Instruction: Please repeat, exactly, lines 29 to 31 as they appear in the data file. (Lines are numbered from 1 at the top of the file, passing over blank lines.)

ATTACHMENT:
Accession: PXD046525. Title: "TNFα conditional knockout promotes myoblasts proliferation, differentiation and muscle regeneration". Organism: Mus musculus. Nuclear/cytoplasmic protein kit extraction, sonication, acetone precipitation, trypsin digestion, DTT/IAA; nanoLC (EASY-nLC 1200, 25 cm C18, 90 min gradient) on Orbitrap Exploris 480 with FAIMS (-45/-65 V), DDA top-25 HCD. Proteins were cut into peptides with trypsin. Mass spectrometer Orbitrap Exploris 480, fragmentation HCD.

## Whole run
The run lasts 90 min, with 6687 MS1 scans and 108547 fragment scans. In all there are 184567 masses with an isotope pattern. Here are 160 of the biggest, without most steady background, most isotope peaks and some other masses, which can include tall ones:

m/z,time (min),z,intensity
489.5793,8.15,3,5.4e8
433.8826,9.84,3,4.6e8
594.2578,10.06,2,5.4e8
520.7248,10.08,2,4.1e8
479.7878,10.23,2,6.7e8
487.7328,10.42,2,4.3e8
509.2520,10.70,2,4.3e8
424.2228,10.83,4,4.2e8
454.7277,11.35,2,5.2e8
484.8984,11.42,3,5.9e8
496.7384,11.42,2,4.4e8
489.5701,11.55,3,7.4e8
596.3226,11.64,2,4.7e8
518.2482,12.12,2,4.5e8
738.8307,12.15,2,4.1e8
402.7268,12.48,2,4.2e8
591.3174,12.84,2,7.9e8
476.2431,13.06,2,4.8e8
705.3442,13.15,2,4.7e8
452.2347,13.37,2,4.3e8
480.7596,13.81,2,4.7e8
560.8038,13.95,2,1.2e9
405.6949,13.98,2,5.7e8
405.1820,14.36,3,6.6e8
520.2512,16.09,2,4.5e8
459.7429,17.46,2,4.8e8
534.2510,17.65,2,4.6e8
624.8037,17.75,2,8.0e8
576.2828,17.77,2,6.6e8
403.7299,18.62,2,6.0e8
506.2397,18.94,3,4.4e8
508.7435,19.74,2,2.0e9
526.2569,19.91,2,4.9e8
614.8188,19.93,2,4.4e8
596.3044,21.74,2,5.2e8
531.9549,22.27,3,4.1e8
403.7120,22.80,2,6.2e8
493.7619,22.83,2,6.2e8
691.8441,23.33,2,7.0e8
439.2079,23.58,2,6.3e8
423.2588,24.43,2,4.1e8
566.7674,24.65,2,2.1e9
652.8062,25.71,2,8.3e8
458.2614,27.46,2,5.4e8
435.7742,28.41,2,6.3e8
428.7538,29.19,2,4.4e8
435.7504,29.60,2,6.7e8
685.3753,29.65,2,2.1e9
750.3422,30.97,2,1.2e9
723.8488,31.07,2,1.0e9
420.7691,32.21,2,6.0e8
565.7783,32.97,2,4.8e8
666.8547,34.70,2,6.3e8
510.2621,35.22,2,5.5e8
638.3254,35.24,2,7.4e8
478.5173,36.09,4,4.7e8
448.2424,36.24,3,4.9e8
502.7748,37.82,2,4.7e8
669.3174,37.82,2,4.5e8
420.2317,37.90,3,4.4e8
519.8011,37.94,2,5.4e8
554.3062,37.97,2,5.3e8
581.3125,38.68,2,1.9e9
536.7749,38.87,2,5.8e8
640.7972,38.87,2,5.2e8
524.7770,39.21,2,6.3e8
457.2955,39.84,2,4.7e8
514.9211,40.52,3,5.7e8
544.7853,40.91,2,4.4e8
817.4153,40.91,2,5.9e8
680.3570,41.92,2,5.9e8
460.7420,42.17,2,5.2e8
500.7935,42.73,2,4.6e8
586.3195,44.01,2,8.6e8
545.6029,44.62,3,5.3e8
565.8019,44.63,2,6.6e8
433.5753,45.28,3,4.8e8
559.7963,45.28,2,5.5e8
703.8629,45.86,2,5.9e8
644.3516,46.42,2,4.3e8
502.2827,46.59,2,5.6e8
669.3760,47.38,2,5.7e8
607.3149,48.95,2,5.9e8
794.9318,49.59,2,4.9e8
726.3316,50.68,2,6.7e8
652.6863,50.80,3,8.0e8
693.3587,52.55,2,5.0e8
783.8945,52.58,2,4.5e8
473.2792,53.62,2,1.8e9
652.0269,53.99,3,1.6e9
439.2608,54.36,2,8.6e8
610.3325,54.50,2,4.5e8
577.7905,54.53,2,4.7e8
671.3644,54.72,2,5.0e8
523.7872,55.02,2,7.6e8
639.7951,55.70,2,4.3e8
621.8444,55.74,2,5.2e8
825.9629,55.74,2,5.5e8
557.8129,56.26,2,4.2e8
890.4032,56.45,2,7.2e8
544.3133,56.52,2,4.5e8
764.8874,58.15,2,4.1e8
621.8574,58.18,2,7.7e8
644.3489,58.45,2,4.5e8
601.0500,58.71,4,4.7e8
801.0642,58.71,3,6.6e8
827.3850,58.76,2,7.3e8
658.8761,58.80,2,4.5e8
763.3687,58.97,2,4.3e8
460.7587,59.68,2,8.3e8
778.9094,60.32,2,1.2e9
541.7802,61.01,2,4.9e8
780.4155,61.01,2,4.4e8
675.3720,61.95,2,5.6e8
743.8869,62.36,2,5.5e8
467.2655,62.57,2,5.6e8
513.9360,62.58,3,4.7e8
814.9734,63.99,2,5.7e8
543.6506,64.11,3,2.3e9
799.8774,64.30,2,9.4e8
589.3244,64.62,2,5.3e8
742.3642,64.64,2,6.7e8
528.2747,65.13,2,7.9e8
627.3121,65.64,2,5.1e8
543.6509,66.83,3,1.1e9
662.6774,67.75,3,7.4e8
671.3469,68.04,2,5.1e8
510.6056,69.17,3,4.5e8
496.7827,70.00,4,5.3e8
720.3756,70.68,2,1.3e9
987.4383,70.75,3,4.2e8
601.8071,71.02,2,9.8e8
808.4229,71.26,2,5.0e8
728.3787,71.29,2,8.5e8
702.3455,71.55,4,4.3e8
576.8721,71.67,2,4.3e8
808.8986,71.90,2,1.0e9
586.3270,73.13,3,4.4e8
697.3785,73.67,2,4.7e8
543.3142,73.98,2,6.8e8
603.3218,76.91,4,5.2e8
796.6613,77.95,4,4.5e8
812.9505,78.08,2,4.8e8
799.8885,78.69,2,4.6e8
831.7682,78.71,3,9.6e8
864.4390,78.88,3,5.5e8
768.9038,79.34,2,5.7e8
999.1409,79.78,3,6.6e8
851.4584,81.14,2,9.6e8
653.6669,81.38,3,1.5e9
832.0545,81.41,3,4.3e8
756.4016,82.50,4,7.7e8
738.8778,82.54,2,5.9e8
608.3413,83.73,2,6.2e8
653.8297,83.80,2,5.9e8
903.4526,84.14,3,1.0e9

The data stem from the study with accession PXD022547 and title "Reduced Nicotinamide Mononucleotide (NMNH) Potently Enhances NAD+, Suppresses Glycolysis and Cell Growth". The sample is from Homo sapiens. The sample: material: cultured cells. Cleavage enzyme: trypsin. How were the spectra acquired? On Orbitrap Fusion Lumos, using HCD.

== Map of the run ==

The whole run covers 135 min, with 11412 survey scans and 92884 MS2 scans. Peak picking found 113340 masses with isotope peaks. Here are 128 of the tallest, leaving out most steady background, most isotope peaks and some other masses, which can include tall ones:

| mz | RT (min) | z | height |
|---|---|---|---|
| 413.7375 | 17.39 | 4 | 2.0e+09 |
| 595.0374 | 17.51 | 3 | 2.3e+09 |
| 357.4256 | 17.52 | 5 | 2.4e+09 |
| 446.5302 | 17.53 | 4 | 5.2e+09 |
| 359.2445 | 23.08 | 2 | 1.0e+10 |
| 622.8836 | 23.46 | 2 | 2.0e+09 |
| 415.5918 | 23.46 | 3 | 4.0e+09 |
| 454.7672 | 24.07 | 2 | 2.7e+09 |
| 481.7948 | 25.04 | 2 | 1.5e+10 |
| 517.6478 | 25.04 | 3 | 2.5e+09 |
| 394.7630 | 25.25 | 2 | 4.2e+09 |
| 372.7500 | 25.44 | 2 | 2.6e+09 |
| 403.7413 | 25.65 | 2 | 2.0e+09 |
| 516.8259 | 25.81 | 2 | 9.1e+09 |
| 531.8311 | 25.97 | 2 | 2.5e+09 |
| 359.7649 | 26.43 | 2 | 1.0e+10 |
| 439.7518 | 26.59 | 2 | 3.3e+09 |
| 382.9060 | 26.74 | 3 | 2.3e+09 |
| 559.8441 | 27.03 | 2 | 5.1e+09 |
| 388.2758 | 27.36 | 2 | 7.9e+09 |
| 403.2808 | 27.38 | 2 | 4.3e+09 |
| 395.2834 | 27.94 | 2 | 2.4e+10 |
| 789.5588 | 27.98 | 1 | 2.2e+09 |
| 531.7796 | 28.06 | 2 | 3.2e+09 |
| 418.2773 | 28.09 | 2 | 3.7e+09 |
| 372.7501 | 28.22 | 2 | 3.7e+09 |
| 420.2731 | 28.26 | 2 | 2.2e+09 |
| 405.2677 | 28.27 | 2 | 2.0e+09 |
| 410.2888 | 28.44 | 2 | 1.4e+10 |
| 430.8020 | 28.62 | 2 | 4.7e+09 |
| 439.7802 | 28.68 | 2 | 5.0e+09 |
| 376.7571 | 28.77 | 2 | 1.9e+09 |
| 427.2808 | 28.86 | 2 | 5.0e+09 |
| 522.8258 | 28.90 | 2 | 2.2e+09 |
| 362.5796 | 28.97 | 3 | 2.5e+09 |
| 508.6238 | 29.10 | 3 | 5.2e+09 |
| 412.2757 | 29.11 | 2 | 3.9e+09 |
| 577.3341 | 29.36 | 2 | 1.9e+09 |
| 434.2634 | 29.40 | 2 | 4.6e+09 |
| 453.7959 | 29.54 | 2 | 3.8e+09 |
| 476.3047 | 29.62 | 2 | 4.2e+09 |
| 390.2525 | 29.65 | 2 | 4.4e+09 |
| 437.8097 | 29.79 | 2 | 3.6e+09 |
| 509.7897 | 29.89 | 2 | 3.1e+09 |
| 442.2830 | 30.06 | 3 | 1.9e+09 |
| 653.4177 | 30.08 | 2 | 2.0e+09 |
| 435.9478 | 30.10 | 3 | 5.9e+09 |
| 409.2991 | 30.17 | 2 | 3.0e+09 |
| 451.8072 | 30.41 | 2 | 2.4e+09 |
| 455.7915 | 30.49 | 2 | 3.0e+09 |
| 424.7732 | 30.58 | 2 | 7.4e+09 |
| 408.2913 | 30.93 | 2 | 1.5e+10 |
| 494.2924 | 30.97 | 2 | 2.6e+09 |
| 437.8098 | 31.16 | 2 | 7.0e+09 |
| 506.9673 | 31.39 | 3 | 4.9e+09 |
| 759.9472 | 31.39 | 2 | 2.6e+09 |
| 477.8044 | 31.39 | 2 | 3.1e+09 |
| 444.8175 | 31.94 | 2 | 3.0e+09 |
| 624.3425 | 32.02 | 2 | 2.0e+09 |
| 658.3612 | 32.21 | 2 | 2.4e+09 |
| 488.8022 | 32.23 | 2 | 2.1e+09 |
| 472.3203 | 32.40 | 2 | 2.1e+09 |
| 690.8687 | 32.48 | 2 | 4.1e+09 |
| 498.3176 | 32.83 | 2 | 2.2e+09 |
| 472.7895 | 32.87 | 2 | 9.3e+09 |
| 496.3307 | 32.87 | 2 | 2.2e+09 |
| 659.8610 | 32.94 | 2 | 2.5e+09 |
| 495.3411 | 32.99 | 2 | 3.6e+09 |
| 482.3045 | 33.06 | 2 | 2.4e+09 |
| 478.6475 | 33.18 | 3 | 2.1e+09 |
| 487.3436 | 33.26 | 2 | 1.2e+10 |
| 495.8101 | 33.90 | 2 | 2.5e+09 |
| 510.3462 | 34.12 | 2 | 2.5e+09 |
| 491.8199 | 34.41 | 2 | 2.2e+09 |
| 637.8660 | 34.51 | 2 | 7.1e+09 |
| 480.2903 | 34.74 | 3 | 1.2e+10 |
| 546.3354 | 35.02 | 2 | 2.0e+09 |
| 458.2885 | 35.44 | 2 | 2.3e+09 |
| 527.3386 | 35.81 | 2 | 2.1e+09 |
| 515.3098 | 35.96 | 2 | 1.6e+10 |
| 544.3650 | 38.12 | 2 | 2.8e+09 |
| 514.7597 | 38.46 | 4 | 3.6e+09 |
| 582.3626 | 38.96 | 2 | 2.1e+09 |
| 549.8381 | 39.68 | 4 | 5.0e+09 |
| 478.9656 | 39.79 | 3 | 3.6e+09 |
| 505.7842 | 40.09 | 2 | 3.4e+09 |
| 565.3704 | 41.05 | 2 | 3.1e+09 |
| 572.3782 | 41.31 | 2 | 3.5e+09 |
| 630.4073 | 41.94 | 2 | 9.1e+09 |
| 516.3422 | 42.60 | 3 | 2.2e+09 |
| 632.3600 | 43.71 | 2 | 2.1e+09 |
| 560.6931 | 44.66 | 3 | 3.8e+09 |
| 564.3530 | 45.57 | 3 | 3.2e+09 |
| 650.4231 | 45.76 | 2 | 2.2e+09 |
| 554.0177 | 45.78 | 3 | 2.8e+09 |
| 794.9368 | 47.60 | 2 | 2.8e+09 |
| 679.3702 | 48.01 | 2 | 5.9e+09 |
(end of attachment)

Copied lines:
520.2512,16.09,2,4.5e8
459.7429,17.46,2,4.8e8
534.2510,17.65,2,4.6e8